An 'Obama Doctrine' Might Be Here At Last
Image Credit: Flickr/ White House

An 'Obama Doctrine' Might Be Here At Last


On the heels of releasing a new national security strategy and budgets for the Departments of State and Defense last week, U.S. President Barack Obama spoke with Vox’s Matt Yglesias in an interview released Monday about all things foreign policy.

Obama has often been maligned for a perceived lack of a clear international agenda. Neither the strategy nor the fresh budgets for diplomacy and defense have improved the President’s standing with his detractors. “I doubt ISIL, the Iranian mullahs, or Vladimir Putin will be intimidated by President Obama’s strategy of ‘Strategic Patience,’” Senator Lindsey Graham, a Republican from South Carolina, tweeted after the strategy surfaced, referencing an early passage. But on a whole, the documents may offer something else: the contours of a long-awaited “Obama Doctrine.”

It’s not a doctrine that fits into a single sentence. True to his time in the academy, the President rarely speaks in absolutes about America’s business abroad. “I think it’s realistic for us to want to use diplomacy for setting up a rules-based system wherever we can, understanding that it’s not always going to work,” Obama told Yglesias, pausing to add a caveat. “If we have arms treaties in place, it doesn’t mean that you don’t have a stray like North Korea that may try to do it’s own thing. But you’ve reduced the number of problems that you have and the security and defensive challenges that you face if you can create those norms.”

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Obama resisted realist and idealist labels. But Yglesias, a liberal journalist formerly of Slate and The Atlantic, need only read last week’s strategy to figure out where he stands. It emphasizes rules, norms, and order in the international system. “We have an opportunity – and obligation – to lead the way in reinforcing, shaping, and where appropriate, creating the rules, norms, and institutions that are the foundation for peace, security, prosperity, and the protection of human rights in the 21st century,” Obama wrote in the introduction to that document. National Security Adviser Susan Rice was more explicit, calling on the U.S. to “uphold the liberal international order” in a speech at the Brookings Institution on Friday.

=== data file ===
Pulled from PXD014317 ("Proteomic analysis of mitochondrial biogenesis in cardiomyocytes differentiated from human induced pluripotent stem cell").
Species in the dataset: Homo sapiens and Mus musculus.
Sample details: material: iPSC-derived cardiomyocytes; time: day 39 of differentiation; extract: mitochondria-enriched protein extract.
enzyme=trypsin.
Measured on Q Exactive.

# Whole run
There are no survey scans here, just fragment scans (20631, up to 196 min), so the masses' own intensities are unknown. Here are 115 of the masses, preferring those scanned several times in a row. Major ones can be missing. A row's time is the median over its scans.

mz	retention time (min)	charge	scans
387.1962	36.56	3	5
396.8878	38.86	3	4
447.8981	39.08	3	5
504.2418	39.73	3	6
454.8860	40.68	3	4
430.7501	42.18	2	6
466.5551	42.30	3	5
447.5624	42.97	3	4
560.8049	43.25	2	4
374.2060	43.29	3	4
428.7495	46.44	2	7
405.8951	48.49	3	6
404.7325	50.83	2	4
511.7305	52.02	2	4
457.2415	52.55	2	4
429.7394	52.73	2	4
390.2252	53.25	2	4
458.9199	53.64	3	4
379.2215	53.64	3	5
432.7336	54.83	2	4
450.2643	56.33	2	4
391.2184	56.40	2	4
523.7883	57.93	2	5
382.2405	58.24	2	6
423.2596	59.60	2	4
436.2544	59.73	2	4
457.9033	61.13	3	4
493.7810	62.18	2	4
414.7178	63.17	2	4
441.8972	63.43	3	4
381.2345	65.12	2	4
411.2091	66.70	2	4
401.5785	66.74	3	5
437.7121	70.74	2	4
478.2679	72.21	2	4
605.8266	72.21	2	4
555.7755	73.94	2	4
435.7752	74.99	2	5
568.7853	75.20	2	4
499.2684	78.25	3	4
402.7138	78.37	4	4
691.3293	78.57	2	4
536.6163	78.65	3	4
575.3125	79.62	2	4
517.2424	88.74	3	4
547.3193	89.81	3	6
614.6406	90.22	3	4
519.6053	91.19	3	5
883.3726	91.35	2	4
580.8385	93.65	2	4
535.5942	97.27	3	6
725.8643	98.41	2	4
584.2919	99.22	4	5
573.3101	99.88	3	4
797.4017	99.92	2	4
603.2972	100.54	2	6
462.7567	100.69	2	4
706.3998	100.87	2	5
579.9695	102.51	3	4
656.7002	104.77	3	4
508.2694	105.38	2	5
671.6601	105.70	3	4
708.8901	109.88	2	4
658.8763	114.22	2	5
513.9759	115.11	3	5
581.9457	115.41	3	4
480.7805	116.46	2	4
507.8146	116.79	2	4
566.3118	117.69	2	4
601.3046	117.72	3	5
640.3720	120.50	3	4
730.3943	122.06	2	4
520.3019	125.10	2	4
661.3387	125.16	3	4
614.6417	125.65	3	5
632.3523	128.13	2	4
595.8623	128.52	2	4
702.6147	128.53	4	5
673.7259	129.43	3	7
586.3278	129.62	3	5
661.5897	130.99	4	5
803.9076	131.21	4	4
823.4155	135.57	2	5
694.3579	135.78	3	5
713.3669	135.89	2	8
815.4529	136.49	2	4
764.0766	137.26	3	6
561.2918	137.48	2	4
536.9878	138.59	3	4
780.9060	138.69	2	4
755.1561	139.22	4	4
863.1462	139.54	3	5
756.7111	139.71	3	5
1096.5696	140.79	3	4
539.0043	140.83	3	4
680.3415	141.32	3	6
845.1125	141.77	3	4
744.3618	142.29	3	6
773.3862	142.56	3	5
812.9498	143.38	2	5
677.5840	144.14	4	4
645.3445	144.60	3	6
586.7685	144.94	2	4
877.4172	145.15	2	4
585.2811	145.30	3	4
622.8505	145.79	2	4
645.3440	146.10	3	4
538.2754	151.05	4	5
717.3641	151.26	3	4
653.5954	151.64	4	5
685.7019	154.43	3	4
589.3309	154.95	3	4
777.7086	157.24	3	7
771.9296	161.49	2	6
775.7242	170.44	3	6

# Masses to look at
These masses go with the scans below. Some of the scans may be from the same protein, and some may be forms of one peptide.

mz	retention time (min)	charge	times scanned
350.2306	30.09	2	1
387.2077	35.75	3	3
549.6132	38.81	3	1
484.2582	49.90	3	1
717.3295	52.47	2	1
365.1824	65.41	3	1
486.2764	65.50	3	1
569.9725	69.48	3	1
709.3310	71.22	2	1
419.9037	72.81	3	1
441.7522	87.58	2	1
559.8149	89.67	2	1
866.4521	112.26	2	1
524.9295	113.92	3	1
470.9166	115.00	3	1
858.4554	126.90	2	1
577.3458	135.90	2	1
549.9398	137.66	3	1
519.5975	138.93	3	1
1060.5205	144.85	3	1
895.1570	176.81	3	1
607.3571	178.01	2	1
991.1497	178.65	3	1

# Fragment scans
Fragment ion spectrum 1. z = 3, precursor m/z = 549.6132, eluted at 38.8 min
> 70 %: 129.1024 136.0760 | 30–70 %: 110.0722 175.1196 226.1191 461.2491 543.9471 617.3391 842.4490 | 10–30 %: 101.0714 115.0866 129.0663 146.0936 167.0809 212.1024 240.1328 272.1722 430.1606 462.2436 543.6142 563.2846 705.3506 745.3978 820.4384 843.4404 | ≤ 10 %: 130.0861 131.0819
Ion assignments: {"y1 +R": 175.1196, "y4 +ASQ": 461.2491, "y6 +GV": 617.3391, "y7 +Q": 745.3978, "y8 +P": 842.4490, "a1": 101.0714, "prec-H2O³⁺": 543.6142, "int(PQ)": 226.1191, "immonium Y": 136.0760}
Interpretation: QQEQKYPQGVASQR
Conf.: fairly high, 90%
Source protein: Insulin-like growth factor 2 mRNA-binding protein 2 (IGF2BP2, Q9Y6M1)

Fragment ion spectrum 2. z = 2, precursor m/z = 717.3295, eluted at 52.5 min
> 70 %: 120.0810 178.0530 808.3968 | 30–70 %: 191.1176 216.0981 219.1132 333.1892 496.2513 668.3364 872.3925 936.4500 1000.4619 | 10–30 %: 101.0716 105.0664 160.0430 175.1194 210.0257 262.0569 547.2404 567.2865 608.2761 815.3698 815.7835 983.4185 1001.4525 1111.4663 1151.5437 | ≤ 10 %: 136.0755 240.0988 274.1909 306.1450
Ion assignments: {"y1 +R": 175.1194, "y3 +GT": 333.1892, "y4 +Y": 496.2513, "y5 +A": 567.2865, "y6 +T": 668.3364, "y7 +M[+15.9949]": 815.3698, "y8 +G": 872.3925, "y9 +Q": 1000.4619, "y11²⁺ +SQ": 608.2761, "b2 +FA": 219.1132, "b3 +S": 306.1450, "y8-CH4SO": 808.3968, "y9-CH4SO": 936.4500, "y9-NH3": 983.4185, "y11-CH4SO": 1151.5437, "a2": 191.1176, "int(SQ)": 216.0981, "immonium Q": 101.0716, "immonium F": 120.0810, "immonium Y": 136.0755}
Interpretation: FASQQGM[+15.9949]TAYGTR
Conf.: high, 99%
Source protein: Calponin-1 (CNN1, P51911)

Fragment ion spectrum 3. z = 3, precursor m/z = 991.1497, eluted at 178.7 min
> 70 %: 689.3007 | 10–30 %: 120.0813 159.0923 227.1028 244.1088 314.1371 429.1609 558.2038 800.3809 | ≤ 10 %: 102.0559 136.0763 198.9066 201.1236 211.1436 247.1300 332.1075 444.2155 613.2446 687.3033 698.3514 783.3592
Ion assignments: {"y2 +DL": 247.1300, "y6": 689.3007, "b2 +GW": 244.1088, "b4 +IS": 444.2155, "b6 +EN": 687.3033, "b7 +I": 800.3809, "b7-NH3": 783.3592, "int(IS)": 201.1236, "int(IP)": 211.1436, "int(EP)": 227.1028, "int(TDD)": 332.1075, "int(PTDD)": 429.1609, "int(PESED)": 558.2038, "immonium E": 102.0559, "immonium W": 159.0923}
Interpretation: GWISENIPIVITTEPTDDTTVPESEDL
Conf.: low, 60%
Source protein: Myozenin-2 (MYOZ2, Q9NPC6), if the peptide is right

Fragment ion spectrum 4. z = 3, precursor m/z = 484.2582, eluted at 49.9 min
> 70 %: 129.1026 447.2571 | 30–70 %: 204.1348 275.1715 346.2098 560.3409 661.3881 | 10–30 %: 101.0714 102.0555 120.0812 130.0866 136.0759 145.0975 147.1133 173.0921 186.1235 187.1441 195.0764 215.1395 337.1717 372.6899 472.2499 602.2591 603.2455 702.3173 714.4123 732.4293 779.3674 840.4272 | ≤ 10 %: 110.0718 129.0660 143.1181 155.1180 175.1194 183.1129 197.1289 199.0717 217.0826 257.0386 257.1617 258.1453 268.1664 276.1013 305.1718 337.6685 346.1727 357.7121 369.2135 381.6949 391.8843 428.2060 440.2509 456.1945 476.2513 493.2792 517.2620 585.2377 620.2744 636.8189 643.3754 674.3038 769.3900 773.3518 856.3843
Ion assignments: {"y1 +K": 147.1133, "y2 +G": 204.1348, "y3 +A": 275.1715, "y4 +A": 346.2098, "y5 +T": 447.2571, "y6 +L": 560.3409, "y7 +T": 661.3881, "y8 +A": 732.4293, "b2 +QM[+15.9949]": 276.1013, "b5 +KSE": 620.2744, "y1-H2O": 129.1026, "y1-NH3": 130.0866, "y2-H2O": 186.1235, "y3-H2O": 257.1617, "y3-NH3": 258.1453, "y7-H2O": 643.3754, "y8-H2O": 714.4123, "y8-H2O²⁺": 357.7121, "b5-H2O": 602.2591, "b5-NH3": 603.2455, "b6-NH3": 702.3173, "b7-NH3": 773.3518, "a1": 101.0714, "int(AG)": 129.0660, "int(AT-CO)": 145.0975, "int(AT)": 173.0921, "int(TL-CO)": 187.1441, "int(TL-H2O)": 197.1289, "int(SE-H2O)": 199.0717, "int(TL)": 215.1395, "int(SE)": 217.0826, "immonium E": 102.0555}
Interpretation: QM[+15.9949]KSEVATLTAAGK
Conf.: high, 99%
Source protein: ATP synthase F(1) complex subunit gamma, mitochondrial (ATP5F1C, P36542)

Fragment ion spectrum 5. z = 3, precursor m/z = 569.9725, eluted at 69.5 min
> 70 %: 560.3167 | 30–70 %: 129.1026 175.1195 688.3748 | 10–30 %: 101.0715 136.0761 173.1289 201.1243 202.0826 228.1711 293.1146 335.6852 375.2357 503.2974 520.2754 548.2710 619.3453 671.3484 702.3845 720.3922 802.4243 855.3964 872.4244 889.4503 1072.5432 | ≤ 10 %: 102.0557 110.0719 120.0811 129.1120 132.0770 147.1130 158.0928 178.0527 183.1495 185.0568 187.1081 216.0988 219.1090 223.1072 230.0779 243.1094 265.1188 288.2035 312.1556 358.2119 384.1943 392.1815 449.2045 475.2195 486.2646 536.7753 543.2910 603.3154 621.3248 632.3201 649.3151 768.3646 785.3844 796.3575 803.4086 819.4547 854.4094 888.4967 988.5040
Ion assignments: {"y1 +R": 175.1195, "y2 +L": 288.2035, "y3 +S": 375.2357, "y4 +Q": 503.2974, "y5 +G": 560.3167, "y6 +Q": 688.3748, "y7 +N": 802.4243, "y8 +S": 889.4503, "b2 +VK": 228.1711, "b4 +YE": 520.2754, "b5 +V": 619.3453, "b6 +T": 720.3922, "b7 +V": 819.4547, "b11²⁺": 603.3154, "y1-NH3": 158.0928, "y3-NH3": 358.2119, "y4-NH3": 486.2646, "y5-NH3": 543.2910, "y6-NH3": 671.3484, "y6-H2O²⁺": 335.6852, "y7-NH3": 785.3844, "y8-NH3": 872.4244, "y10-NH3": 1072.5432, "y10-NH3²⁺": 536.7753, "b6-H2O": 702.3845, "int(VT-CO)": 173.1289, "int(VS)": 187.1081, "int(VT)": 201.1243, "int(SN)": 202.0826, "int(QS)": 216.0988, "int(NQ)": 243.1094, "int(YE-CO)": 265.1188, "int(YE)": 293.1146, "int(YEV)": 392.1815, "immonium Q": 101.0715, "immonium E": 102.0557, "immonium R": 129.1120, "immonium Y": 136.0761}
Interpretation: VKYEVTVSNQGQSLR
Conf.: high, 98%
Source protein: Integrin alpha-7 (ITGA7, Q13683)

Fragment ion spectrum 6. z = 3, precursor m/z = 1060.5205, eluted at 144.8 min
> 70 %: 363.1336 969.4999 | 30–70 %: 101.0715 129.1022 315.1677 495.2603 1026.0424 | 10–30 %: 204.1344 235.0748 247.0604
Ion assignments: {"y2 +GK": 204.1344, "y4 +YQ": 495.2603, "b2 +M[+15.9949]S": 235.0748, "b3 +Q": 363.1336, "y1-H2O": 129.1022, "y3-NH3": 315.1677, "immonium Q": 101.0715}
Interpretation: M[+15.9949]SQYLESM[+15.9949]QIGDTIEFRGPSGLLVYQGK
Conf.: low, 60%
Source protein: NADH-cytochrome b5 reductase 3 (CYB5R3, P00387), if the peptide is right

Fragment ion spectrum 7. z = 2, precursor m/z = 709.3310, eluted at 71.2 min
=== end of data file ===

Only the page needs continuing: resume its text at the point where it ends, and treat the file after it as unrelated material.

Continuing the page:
So how does Washington go about building such a system?

The new national security strategy frames the Asia-Pacific as its testing ground. It describes the U.S. as a “Pacific power” and calls for strengthening nascent regional institutions like ASEAN, the EAS, and APEC to enforce rules and norms, build consensus on international challenges, and peacefully settle regional disputes. That will include efforts to ensure the free flow of transit and commerce in contested spaces, including a new maritime code of conduct for the disputed South China Sea. Letting China write these rules, Obama told Yglesias, would be a disaster: “Our businesses will be disadvantaged, our workers will be disadvantaged.”

Those measures are preceded by plans to bolster trade. State visits by Chinese Premier Xi Jinping and Japanese Prime Minister Shinzo Abe later this year will be the first steps, trips which Obama adviser Susan Rice announced at the unveiling of the national security strategy last week. The passage of the Trans-Pacific Partnership between the United States and 11 other countries on the Pacific rim, currently under review by Congress, along with an infusion of over a billion dollars from the State Department to support diplomacy, freedom of navigation, and “pivot”-related activities will follow. The strategy also emphasizes civil society programs like the Young Southeast Asian Leaders Initiative, which brings fellows from the region on exchanges to the United States.

Will it work? International order rarely develops outside of great power conflict: the Treaty of Westphalia, the U.N., and Concert of Europe all emerged from the ashes of war. Obama conceded in his interview on Monday (derided for its focus on explaining, not critiquing the President’s policies) that he has been distracted from long-term goals by short-term crises, such as the Arab Spring, over the past six years. New distractions, from ISIS to the struggle for Ukraine, won’t go away anytime soon. Washington has retreated from the world stage after Iraq and Afghanistan: cuts to the U.S. Army will soon shrink its force to under 500,000 active-duty troops. If sequestration proceeds as planned, the Army could be left with its smallest fighting force since World War II. Intervention is probably off the table as a foreign policy tool too, unless American interests or lives are directly threatened.

Obama is right to point out the caveats. Even the most successful strategies must assume a fixed outlook. A concept published in February can never account for what’s going to happen in October. Change and the inertia that it yields are the only constants in foreign policy. Over the next two years, Obama will define his legacy by where his strategy succeeds, especially in the margins left blank.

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